published Tuesday, December 27th, 2011

Dalton Roberts: The joy of doing simply nothing

by Dalton Roberts

Former Chattanooga Times reporter and columnist Barney Morgan was on my staff the last years of my government work, and after work he would bring a reporter's pad up to my office and get me to tell some of my most exciting political tales.

Barney said he wanted to write a novel to be called "County USA" and give people a feel for what really goes on behind the scenes in local government. I looked forward to reading it because I wanted to see my tall tales in a format I could enjoy without using real names and places. Some of my true stories would get me in a lot of hot water with a lot of good people.

After Barney retired, I assumed he would start on the book. On my birthdays, he came down here to Kopper Kettle and took me to lunch, and on his birthdays I went to Dayton and took him to the Dayton Cafe. Each time I would ask him about the book, and he would make some excuse for his slow start on it.

Finally, one day I asked him how the book was coming, and he said, "Don't bring that up again. I have discovered the pleasure of doing absolutely nothing, and I will not be writing a book."

Frankly, I wanted to smack him. But I long ago discovered that Rhea County boys smack you back, so I just quietly fussed at him. All the hours of stories I had told him went swishing right down the drain.

I seldom have a day with "absolutely nothing to do" like Barney described. I am too much the son of Roy Roscoe Roberts, who was a Type A man until the day he tumbled over for good while working a crossword puzzle. He couldn't even eat breakfast without a puzzle to work on.

When he retired the first time, he was like a man waiting on a train. He walked the floor and the apple orchard when he was not doing "honey-dos" for Mother, and I told her, "For everyone's sake, let him go back to work." And she did.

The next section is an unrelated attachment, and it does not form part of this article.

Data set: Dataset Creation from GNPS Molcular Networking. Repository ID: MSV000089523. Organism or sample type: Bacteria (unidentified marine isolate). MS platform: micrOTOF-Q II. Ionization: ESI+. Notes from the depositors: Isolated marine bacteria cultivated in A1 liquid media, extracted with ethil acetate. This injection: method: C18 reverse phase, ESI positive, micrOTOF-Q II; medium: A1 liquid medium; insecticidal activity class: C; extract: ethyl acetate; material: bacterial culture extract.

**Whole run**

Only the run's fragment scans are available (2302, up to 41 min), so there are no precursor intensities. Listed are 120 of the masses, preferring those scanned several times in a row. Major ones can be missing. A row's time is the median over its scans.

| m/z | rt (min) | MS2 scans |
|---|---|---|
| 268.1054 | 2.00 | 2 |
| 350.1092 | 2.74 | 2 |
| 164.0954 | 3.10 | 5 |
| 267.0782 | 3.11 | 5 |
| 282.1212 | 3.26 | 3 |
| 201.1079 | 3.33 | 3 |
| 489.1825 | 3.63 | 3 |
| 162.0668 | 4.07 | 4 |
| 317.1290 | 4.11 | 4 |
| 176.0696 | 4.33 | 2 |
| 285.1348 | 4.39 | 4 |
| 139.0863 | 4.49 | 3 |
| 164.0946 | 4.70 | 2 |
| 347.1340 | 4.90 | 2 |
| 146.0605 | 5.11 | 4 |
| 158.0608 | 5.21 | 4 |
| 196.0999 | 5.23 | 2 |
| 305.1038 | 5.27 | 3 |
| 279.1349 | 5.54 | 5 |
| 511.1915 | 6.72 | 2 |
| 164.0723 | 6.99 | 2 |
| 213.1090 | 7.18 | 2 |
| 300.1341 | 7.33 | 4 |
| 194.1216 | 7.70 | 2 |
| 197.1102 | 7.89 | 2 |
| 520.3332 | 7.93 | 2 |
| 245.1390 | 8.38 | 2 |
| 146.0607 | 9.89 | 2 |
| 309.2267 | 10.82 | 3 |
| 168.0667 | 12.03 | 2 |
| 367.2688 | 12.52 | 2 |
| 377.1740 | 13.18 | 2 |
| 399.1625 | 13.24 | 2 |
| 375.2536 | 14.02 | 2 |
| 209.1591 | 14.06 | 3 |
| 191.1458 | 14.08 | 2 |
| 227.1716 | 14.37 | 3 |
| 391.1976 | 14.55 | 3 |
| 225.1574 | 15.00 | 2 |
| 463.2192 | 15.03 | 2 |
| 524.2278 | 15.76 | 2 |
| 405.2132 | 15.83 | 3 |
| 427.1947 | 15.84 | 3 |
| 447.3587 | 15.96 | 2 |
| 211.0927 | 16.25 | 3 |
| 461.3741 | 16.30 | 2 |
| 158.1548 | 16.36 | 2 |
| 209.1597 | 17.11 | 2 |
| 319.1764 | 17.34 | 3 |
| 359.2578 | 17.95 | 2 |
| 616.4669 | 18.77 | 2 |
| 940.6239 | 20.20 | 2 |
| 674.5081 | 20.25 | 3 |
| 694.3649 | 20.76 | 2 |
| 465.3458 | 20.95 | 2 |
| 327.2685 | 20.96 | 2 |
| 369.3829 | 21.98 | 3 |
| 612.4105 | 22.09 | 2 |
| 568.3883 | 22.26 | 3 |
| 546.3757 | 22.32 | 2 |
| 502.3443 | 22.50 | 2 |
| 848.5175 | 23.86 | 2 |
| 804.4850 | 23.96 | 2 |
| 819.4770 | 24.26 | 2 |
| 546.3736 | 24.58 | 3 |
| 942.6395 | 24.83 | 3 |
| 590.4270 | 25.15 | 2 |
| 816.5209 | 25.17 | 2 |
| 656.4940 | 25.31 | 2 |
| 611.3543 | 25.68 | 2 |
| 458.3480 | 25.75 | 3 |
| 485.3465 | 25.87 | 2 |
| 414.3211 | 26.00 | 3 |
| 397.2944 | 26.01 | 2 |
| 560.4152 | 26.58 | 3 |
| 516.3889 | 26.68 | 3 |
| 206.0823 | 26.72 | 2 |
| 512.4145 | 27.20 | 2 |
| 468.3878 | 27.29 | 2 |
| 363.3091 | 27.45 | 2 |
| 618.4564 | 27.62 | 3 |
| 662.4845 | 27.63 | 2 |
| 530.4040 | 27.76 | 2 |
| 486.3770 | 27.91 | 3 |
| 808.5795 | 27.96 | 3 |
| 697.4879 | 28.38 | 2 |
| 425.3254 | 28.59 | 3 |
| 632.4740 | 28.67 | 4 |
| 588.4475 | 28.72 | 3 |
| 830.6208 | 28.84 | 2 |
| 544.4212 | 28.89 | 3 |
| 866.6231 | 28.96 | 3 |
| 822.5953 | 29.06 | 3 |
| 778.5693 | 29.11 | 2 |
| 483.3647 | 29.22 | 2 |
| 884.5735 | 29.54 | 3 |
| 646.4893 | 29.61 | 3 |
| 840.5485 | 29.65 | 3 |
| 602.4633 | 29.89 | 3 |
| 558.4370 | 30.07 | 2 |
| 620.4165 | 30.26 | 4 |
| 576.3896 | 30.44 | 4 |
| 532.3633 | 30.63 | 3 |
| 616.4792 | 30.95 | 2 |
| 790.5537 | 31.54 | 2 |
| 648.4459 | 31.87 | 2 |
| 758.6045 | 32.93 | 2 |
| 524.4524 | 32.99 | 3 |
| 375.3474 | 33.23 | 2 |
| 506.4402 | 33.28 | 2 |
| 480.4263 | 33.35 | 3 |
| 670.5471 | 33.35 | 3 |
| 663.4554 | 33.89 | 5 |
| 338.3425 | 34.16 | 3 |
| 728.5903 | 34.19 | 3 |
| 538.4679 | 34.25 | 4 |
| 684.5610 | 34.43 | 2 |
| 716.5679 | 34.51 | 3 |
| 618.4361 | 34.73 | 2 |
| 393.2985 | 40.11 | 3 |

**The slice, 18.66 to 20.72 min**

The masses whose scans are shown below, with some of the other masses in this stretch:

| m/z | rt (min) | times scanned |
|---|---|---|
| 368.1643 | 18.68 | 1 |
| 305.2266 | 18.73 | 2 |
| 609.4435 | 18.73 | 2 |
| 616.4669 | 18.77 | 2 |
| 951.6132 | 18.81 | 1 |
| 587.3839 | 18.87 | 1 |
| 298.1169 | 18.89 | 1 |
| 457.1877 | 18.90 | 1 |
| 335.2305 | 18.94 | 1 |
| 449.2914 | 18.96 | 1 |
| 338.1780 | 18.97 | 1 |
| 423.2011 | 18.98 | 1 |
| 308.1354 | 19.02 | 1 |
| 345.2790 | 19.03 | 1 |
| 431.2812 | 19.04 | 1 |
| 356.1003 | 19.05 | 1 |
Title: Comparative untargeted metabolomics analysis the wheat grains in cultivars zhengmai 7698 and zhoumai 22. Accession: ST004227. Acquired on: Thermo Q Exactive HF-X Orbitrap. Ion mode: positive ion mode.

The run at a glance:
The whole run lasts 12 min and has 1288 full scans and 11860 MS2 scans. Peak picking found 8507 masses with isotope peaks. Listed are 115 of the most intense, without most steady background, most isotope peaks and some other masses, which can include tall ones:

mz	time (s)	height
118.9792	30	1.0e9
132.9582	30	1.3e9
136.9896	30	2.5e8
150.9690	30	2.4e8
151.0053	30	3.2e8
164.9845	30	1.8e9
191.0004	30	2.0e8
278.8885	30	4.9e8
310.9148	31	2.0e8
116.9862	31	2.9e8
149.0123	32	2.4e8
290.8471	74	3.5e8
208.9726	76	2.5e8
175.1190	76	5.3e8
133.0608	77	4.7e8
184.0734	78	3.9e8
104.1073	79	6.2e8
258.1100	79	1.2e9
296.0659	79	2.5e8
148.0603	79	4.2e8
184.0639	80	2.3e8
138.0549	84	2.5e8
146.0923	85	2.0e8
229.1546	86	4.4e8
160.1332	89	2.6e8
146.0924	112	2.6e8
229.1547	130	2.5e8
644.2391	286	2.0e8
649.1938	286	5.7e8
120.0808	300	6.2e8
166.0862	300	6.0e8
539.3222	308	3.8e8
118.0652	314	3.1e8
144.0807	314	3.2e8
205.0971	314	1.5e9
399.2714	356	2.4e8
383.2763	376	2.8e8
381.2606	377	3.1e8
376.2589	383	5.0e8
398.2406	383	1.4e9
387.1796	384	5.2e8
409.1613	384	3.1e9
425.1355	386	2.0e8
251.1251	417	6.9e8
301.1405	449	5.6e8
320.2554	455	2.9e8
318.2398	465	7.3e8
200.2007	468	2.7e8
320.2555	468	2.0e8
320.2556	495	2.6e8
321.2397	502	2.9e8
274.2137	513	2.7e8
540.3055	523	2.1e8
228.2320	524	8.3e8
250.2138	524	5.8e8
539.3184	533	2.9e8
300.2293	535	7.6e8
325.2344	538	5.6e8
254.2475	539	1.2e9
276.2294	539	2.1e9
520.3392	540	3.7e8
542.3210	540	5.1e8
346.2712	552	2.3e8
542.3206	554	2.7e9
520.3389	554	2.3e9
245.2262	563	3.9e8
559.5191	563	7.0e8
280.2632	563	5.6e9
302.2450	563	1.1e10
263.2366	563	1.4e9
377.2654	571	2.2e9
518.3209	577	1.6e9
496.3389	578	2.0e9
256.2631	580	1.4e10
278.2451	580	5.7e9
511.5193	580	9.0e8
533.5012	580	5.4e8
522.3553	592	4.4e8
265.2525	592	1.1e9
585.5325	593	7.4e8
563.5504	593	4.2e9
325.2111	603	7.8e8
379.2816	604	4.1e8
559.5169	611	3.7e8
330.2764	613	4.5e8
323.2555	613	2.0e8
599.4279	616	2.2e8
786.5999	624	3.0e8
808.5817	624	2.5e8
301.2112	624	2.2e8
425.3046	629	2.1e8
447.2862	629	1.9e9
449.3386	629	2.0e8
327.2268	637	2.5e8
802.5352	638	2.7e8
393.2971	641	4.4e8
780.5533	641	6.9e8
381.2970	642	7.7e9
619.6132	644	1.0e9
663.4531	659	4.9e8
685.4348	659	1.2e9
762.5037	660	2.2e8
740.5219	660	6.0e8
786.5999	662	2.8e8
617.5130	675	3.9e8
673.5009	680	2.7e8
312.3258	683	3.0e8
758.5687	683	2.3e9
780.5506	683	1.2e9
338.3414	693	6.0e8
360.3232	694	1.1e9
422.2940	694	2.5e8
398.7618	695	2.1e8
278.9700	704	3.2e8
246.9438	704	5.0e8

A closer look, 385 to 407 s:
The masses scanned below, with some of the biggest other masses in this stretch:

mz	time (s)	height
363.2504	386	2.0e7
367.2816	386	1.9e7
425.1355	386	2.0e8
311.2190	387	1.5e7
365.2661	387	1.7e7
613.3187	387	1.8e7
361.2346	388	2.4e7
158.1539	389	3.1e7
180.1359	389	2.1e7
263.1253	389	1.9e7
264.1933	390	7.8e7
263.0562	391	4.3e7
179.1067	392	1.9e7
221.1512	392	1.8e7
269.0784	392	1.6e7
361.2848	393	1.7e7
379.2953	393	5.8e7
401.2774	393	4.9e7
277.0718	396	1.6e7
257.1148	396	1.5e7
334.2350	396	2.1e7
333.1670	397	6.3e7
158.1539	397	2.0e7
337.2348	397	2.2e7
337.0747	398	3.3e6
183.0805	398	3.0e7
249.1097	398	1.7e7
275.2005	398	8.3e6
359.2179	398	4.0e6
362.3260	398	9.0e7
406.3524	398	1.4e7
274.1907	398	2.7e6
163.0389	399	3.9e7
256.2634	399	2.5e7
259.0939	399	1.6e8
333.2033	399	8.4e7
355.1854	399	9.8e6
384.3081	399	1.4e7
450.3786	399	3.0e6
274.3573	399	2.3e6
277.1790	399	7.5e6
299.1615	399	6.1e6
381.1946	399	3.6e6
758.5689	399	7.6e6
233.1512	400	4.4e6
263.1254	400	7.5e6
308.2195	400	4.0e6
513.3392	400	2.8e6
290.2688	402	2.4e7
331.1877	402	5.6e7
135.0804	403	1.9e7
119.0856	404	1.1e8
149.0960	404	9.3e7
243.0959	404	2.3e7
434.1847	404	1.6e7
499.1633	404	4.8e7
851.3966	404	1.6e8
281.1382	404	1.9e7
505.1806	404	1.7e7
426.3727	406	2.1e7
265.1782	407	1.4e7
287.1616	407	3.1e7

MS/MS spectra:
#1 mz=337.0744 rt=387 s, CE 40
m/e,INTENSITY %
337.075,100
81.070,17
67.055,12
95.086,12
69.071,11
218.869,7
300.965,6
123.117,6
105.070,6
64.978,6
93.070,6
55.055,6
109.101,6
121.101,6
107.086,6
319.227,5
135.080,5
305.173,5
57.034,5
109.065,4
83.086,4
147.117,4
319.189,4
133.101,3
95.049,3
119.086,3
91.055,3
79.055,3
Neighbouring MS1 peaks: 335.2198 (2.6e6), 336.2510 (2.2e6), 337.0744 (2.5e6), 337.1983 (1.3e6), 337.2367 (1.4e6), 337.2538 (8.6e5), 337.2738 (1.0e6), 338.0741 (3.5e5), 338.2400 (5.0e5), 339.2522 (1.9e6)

He only retired from his mechanic's job when he could not get down on the roller to get under a car. So he went to his woodwork shop and became a whiz at lathe work. He made Swedish gavels for most of the judges in the courthouse. He made breathtakingly beautiful things for all his "girlfriends."

He had to be doing things. So do I. When I am not writing columns, I am doing one-man shows for any group where "two or more gather together." Or I am writing songs. Or planning a new and exciting project (new album, new book, new kind of gig, ad infinitum).

But believe it or not, now and then I have a Barney Morgan day -- a day when I do not plan to do a thing. And I do love those days!

As soon as I open my eyes, I ask my free and easy inner spirit (I just call him "Free and Easy") to tell me how he wants me to completely relax all day long. Maybe he will tell me to do something, but it will be something so much fun it cannot possibly be considered work.

Barney had a little lazy streak, but he sure was an advanced man.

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